This study was planned with an aim to understand the beliefs and knowledge of a rural community toward organ donation and the identification of barriers for organ donation.

  Materials and Methods Top

Study design

A community-based cross-sectional study was carried out to assess organ donation behaviors and factors influencing it using both the quantitative and qualitative design. This study discusses about the qualitative part. A qualitative study was done through focused group discussions (FGDs). The qualitative study was carried out following ENTREQ checklist.

Issues covered in qualitative study

An understanding of knowledge of community regarding aspects of organ donation was focused on using grounded theory.

The present study also focused on the decision-making process regarding organ donation and barriers that influence the decision in the family and community.

Some of the barriers for exploration through qualitative approach were identified through literature search. These included- religion and family constraints, constraints regarding illegal organ transplantation.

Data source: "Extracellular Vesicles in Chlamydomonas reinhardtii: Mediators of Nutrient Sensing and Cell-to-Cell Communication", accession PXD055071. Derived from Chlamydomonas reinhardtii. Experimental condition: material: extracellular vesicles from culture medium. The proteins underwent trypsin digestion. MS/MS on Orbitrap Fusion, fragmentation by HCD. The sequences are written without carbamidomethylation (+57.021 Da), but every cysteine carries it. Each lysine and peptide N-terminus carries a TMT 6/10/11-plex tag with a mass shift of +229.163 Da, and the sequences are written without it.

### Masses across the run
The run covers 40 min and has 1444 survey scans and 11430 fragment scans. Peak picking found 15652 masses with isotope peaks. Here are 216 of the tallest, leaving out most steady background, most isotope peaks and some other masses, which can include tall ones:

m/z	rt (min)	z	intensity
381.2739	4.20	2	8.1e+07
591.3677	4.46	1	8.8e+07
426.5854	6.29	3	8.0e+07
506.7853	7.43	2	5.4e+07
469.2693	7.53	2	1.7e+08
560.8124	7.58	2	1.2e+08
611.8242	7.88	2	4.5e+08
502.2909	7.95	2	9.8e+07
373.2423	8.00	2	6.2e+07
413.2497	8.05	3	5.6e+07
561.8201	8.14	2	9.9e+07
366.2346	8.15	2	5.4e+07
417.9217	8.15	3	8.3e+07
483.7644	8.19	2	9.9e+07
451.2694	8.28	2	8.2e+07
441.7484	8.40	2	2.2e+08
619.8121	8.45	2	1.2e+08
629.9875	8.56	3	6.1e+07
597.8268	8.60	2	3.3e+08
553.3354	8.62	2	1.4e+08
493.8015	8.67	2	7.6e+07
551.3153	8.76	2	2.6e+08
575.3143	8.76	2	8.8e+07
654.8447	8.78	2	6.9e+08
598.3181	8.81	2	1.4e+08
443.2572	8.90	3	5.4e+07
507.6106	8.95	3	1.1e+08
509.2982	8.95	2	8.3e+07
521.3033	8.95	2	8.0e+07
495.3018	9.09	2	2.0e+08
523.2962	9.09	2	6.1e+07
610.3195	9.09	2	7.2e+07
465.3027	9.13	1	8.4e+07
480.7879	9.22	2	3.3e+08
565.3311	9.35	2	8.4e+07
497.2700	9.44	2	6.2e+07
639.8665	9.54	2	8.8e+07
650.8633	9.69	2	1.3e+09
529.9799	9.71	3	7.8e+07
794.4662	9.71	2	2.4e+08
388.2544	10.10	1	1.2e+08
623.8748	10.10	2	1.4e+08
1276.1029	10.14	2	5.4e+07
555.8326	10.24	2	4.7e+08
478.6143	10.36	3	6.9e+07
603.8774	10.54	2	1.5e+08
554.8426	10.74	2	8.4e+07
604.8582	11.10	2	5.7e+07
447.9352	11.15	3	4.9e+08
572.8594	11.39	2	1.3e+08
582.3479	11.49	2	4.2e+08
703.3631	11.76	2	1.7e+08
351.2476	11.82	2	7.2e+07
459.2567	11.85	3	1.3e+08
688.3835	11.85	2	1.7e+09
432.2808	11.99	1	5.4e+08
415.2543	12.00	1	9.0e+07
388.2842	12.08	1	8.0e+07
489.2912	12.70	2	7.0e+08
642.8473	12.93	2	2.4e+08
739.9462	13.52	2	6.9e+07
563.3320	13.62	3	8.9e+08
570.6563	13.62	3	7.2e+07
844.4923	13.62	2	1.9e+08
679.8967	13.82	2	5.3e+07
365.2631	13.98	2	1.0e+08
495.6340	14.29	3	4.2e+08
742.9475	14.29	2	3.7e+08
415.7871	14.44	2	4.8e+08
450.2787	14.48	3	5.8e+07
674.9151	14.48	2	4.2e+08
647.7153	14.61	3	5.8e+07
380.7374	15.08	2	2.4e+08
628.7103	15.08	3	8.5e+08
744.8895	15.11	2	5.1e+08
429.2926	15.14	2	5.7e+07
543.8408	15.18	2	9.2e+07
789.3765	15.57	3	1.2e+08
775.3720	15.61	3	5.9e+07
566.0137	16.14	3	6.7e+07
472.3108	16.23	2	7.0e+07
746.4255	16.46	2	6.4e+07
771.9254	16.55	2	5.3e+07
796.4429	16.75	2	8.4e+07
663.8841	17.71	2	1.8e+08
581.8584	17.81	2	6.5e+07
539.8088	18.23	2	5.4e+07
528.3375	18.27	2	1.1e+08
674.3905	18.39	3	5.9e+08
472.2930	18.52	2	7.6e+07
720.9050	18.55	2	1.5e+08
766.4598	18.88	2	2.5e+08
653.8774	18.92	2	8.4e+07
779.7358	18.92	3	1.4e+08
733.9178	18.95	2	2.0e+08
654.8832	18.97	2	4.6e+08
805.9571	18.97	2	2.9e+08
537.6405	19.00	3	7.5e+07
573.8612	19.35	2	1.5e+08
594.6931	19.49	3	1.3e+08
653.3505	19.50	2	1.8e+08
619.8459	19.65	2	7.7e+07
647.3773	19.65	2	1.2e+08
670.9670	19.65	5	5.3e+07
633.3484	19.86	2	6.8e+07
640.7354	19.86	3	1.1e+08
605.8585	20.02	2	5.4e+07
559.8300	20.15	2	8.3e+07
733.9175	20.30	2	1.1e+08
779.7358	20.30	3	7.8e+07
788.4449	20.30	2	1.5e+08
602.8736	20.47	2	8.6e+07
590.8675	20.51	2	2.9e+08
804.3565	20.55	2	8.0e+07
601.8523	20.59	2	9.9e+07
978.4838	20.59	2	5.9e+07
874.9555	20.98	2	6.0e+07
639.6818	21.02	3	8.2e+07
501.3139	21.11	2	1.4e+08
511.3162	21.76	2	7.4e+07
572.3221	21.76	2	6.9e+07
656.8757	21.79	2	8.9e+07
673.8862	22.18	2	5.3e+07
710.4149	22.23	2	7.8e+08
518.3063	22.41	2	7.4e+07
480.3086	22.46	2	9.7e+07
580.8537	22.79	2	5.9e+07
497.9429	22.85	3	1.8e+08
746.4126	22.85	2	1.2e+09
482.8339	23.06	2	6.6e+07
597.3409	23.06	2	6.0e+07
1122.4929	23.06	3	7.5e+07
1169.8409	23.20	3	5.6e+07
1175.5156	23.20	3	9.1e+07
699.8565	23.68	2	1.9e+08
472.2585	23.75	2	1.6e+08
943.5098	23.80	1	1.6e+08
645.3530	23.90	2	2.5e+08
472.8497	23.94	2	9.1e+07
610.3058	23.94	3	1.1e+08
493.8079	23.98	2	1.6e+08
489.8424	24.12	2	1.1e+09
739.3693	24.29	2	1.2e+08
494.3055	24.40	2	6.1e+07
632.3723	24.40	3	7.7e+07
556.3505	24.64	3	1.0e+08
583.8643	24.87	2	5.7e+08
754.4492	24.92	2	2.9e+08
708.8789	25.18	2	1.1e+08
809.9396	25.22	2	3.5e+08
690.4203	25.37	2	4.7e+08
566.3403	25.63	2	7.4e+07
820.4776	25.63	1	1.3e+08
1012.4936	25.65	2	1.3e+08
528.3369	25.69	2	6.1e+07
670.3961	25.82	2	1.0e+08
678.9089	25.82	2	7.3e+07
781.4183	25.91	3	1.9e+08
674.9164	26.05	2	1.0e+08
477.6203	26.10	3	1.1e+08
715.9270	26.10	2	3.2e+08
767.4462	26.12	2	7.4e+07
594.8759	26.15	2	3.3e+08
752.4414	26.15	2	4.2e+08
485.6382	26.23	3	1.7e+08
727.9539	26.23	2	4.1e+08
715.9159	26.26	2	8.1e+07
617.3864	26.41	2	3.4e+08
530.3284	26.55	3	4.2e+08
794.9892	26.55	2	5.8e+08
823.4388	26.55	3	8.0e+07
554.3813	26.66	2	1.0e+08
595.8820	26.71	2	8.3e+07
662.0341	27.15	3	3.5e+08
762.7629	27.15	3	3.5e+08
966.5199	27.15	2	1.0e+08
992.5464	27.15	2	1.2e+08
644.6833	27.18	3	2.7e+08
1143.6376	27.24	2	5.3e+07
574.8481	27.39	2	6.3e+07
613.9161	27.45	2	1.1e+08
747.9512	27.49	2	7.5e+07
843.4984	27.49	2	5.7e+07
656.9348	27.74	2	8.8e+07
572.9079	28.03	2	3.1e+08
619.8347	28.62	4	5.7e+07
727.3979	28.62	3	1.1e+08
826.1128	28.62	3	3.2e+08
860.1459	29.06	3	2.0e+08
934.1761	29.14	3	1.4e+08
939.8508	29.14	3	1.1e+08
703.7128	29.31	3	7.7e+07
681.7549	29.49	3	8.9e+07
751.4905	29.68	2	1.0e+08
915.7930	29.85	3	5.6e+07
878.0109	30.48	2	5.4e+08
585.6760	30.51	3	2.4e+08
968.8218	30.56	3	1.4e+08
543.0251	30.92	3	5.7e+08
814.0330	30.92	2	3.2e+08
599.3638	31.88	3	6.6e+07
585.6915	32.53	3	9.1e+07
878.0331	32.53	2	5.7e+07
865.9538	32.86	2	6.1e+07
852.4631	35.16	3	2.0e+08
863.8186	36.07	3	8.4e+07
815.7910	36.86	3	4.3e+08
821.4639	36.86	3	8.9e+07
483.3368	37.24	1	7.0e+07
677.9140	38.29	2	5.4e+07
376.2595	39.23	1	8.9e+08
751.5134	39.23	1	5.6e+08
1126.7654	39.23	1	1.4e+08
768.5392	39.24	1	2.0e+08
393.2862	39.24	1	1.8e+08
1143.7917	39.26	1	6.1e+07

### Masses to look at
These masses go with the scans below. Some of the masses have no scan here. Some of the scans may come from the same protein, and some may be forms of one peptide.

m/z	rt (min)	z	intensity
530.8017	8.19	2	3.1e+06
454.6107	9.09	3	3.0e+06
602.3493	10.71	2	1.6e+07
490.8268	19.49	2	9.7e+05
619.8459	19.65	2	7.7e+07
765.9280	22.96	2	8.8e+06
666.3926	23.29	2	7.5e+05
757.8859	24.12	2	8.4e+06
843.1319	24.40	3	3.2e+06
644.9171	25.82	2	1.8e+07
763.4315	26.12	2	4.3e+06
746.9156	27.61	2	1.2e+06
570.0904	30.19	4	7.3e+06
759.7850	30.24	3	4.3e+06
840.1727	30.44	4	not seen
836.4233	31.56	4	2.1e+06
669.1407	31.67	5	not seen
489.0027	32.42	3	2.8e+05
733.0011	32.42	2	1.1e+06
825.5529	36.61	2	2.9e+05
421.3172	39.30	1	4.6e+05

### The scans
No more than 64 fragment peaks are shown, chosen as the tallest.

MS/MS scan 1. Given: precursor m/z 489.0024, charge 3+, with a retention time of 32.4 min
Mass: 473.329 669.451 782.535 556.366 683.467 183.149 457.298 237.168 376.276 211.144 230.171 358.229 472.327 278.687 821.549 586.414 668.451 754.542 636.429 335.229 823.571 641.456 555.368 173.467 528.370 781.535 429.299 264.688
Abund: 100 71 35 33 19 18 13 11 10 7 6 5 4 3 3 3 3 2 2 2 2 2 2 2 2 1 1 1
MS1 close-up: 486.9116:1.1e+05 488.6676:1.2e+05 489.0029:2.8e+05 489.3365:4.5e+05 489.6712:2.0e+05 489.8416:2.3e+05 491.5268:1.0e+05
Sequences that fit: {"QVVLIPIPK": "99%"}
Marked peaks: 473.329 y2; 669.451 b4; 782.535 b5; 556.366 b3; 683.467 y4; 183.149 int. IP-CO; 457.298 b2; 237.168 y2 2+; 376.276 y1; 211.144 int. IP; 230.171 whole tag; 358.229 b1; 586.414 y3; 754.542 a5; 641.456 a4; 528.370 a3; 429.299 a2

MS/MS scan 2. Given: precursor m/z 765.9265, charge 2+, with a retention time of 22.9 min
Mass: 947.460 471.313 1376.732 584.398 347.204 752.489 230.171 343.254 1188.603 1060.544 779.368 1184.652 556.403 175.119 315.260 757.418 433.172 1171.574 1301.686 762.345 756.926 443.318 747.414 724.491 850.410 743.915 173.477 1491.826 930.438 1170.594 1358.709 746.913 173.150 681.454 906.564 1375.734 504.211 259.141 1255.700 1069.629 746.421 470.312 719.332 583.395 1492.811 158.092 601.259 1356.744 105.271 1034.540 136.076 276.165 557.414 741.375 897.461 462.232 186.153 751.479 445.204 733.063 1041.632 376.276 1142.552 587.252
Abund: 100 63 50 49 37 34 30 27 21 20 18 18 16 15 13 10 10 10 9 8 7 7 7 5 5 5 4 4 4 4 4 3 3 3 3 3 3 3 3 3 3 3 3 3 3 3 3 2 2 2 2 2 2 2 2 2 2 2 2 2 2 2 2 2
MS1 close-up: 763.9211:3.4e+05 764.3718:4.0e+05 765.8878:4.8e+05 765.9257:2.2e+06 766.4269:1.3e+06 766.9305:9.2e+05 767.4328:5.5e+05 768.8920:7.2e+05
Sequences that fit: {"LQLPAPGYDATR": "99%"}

Study setting

Villages of primary health centers (PHC), Dayalpur, under the Intensive Field Practice Area of Comprehensive Rural Health Services Project (AIIMS), Ballabhgarh, Haryana, were taken for the study. The total population of PHC Dayalpur was 48,775 in 2015 (as estimated in Annual Survey by health workers). All those eligible patients were included in the study from this population.

Inclusion criteria

Persons aged more than 18 years and above and residing in villages under PHC Dayalpur for at least 6 months were included in the study. Selection of the study participants was done using simple random sampling from health management information system data of the population under PHC Dayalpur. Village-wise list of adults was made and participants were selected through simple random sampling for the entire study. Participants for data collection were contacted and recruited with the help of ASHA workers.